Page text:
The Woodland Trust has shared an urgent warning to the public as Halloween is marked.
The Trust shared the plea to all ‘witches, wizards and spooks everywhere’ asking people to not endanger wildlife by dumping pumpkins in woodlands.
It comes as the conservation charity spotted a worrying trend in recent years, seeing Halloween pumpkins left in the nearest woods.
However, the charity believes it was mostly done under well-meaning but misguided attempts to help provide food for birds and woodland creatures.
But the charity has since shared how pumpkin dumping could actually be very harmful to woodland creatures.
As Paul Bunton, Engagement and Communication Officer at Woodland Trust shares: “Pumpkin flesh can be dangerous for hedgehogs, attracts colonies of rats and also has a really detrimental effect on woodland soils, plants and fungi.
“We can’t leave dumped pumpkins to rot so we end up with an orange mushy mess to deal with at many of our sites.”
The Trust is not the only one sharing their concerns as, Trevor Weeks from East Sussex Wildlife Rescue and Ambulance Service the harm pumpkins could do to hedgehogs, saying: “although not toxic to them the fleshy fibrous fruit can cause stomach upsets and diarrhoea as they are not designed to eat large quantities of fruit.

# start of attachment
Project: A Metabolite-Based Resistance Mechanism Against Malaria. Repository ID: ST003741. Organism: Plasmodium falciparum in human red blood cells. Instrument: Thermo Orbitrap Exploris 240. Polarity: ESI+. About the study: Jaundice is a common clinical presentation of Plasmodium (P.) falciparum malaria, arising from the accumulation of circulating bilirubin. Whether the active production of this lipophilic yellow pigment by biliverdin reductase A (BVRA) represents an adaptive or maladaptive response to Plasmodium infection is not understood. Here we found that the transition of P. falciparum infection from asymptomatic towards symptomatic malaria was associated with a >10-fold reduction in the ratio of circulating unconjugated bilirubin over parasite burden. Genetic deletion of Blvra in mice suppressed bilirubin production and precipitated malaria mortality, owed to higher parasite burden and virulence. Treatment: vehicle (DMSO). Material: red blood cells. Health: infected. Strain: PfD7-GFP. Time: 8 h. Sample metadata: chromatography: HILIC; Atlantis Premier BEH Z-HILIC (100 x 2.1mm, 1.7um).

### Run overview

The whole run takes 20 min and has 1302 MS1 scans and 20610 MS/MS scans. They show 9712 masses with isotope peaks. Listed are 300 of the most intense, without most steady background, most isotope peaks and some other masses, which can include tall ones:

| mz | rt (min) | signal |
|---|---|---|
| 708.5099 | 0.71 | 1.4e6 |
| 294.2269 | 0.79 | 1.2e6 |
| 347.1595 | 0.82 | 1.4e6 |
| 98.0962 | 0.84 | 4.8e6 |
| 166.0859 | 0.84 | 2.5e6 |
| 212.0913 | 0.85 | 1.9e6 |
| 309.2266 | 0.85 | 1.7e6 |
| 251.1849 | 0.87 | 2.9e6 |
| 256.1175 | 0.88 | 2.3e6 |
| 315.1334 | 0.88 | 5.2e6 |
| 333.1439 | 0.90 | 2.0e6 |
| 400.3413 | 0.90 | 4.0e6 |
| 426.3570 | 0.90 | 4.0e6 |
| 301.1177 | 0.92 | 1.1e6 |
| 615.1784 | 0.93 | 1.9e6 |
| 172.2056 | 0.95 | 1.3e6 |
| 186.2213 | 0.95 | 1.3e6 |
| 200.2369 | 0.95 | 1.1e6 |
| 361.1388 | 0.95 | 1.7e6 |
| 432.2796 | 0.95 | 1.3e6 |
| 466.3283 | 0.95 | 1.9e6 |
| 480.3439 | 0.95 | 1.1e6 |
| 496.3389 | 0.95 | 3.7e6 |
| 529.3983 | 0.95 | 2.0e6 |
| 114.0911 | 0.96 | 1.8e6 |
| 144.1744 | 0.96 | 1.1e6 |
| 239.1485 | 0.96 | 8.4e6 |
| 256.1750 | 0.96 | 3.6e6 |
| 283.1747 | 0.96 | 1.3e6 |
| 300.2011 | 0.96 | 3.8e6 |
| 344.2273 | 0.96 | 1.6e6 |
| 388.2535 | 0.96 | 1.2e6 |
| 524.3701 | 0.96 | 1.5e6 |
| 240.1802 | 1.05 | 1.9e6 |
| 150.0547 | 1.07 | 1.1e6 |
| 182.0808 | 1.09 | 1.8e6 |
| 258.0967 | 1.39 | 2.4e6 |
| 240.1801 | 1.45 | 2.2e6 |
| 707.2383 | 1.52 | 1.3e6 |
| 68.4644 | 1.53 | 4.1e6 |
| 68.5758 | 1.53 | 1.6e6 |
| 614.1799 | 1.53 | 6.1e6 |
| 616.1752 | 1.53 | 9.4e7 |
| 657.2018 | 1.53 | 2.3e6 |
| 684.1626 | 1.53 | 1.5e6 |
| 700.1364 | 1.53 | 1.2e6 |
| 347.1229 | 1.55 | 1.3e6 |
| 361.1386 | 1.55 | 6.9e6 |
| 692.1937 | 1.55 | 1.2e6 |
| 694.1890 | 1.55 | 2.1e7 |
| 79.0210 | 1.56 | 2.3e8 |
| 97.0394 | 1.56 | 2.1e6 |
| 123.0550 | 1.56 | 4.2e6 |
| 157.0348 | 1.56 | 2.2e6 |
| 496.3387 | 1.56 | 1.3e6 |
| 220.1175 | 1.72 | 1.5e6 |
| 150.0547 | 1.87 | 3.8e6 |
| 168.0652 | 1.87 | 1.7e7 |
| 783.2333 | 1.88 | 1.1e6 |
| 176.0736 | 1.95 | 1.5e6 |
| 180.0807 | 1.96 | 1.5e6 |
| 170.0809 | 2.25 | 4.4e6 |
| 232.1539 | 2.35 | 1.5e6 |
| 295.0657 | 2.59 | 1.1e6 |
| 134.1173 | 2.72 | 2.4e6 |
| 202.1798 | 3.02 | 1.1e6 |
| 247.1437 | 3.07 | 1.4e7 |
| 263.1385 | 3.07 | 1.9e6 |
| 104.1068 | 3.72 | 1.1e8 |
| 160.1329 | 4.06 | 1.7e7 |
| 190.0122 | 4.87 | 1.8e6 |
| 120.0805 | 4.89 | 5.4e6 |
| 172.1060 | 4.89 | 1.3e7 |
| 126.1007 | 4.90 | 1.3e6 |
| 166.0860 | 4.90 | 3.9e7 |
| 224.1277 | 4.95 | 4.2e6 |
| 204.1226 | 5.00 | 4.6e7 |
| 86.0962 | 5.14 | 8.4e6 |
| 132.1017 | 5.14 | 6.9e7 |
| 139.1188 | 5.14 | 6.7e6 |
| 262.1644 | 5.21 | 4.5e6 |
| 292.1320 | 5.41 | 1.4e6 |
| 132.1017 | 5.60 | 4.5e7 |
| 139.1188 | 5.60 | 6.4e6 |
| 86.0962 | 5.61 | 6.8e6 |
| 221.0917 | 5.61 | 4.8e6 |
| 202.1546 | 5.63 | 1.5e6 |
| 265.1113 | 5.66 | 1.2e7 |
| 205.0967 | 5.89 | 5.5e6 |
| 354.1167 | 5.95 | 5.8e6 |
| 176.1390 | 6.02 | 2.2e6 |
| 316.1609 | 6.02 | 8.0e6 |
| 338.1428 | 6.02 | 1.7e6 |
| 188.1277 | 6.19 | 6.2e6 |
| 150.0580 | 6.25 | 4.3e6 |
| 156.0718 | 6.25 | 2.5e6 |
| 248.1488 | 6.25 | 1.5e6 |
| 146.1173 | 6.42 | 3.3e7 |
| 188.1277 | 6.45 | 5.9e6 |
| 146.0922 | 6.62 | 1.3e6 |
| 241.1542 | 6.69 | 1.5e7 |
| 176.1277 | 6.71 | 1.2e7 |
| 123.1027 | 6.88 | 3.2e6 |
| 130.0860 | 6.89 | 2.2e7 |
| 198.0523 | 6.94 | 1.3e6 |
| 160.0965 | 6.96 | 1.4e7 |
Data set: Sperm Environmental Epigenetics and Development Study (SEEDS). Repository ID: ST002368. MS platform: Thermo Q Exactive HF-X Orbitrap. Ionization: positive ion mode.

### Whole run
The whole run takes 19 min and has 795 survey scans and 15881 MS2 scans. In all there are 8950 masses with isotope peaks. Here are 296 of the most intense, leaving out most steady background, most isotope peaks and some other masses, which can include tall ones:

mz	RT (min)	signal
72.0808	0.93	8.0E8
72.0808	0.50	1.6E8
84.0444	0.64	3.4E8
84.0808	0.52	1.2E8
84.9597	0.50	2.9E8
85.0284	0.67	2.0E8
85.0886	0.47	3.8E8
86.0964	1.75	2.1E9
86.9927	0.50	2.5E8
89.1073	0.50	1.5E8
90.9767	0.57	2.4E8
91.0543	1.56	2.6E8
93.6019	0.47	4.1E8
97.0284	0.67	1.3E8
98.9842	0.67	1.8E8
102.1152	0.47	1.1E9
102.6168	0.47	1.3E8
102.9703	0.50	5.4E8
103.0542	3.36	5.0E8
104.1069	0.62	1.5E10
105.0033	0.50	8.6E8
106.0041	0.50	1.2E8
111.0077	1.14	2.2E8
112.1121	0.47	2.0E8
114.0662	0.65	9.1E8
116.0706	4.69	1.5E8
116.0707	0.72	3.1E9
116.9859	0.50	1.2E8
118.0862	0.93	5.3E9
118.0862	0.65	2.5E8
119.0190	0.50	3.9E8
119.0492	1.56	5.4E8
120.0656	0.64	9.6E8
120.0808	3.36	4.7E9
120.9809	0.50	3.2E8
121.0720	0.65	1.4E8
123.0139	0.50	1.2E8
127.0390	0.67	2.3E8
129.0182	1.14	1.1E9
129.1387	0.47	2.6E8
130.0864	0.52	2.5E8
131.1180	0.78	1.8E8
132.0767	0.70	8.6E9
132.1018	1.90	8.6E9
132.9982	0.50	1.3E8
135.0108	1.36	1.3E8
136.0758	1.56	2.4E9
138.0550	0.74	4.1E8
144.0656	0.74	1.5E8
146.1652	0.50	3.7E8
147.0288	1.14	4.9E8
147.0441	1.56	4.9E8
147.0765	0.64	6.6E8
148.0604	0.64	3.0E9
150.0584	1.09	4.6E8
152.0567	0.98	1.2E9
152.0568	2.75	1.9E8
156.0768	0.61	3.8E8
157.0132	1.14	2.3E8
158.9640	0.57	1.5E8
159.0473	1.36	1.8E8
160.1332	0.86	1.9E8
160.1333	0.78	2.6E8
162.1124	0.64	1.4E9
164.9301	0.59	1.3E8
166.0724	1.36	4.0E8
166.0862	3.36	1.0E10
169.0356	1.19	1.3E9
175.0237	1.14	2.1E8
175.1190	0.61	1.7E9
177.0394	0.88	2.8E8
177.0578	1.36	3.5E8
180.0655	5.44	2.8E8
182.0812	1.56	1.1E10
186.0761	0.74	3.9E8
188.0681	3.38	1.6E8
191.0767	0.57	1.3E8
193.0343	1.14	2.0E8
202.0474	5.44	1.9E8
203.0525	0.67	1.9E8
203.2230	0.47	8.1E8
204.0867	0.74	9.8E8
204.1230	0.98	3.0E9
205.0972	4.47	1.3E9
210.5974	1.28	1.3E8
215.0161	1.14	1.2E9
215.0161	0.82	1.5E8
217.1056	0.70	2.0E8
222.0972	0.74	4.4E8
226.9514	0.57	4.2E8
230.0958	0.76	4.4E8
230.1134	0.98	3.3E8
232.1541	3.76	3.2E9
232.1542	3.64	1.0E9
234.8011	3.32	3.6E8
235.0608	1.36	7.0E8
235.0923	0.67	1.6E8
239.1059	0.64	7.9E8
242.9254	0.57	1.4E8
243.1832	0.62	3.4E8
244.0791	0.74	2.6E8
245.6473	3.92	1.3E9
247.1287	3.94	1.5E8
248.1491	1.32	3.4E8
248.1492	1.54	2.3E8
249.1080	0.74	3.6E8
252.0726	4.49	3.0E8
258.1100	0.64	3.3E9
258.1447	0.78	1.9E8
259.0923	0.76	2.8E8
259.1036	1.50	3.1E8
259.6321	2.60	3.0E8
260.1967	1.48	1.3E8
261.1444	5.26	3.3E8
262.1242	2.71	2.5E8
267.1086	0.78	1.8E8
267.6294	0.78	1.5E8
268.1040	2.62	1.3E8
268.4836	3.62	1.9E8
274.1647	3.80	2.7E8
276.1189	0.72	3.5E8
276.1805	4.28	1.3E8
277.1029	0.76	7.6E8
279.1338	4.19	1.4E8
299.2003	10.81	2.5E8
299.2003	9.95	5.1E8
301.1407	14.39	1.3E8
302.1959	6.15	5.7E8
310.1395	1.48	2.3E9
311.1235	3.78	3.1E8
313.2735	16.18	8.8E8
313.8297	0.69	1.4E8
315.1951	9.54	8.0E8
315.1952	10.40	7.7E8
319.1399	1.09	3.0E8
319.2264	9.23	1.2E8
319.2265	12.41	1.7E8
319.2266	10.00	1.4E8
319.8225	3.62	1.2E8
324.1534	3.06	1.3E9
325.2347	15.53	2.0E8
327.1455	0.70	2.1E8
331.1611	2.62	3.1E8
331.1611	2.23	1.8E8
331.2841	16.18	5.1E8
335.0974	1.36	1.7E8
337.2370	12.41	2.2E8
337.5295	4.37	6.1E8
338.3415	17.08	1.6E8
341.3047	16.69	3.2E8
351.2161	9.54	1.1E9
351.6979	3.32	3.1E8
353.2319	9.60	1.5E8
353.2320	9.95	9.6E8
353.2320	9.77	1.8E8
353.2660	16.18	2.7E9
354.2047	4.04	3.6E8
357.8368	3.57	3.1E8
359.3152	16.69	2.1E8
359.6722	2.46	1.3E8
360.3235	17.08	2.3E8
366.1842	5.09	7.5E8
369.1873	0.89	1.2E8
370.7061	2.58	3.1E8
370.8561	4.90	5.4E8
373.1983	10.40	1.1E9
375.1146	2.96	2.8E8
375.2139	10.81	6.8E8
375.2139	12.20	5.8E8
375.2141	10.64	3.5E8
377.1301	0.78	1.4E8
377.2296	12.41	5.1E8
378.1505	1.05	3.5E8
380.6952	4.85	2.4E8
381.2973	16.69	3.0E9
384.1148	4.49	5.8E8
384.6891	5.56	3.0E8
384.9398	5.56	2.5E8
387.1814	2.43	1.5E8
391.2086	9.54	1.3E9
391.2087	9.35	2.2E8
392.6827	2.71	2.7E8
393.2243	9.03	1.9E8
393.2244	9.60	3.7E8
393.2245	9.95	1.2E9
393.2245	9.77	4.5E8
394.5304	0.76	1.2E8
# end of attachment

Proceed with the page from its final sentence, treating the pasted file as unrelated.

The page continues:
“This can lead to them becoming bloated and dangerously dehydrated which in turn can be fatal. At this time of year, they can’t afford to become ill, or they may not survive the winter hibernation.”
The Trust also spotted that the pumpkin dumping issues seem to be starting earlier and earlier, with supermarkets flooded with cheap pumpkins for sale and pumpkin picking growing in popularity as a family activity in the run-up to Halloween.
As Paul added: “Thousands of tonnes of pumpkin gets thrown away in the UK after Halloween each year, so it would be great if we could all put that to better use.”
“Jack-o-lanterns can be good for wildlife in small quantities in gardens, but not woodland or other countryside.
“We are urging people everywhere to make soup, make a birdfeeder for your garden, but please don’t make a mess of the countryside!”
The Woodland Trust has shared some handy tips to on how you could instead use the spooky leftovers, you can see the list via the website.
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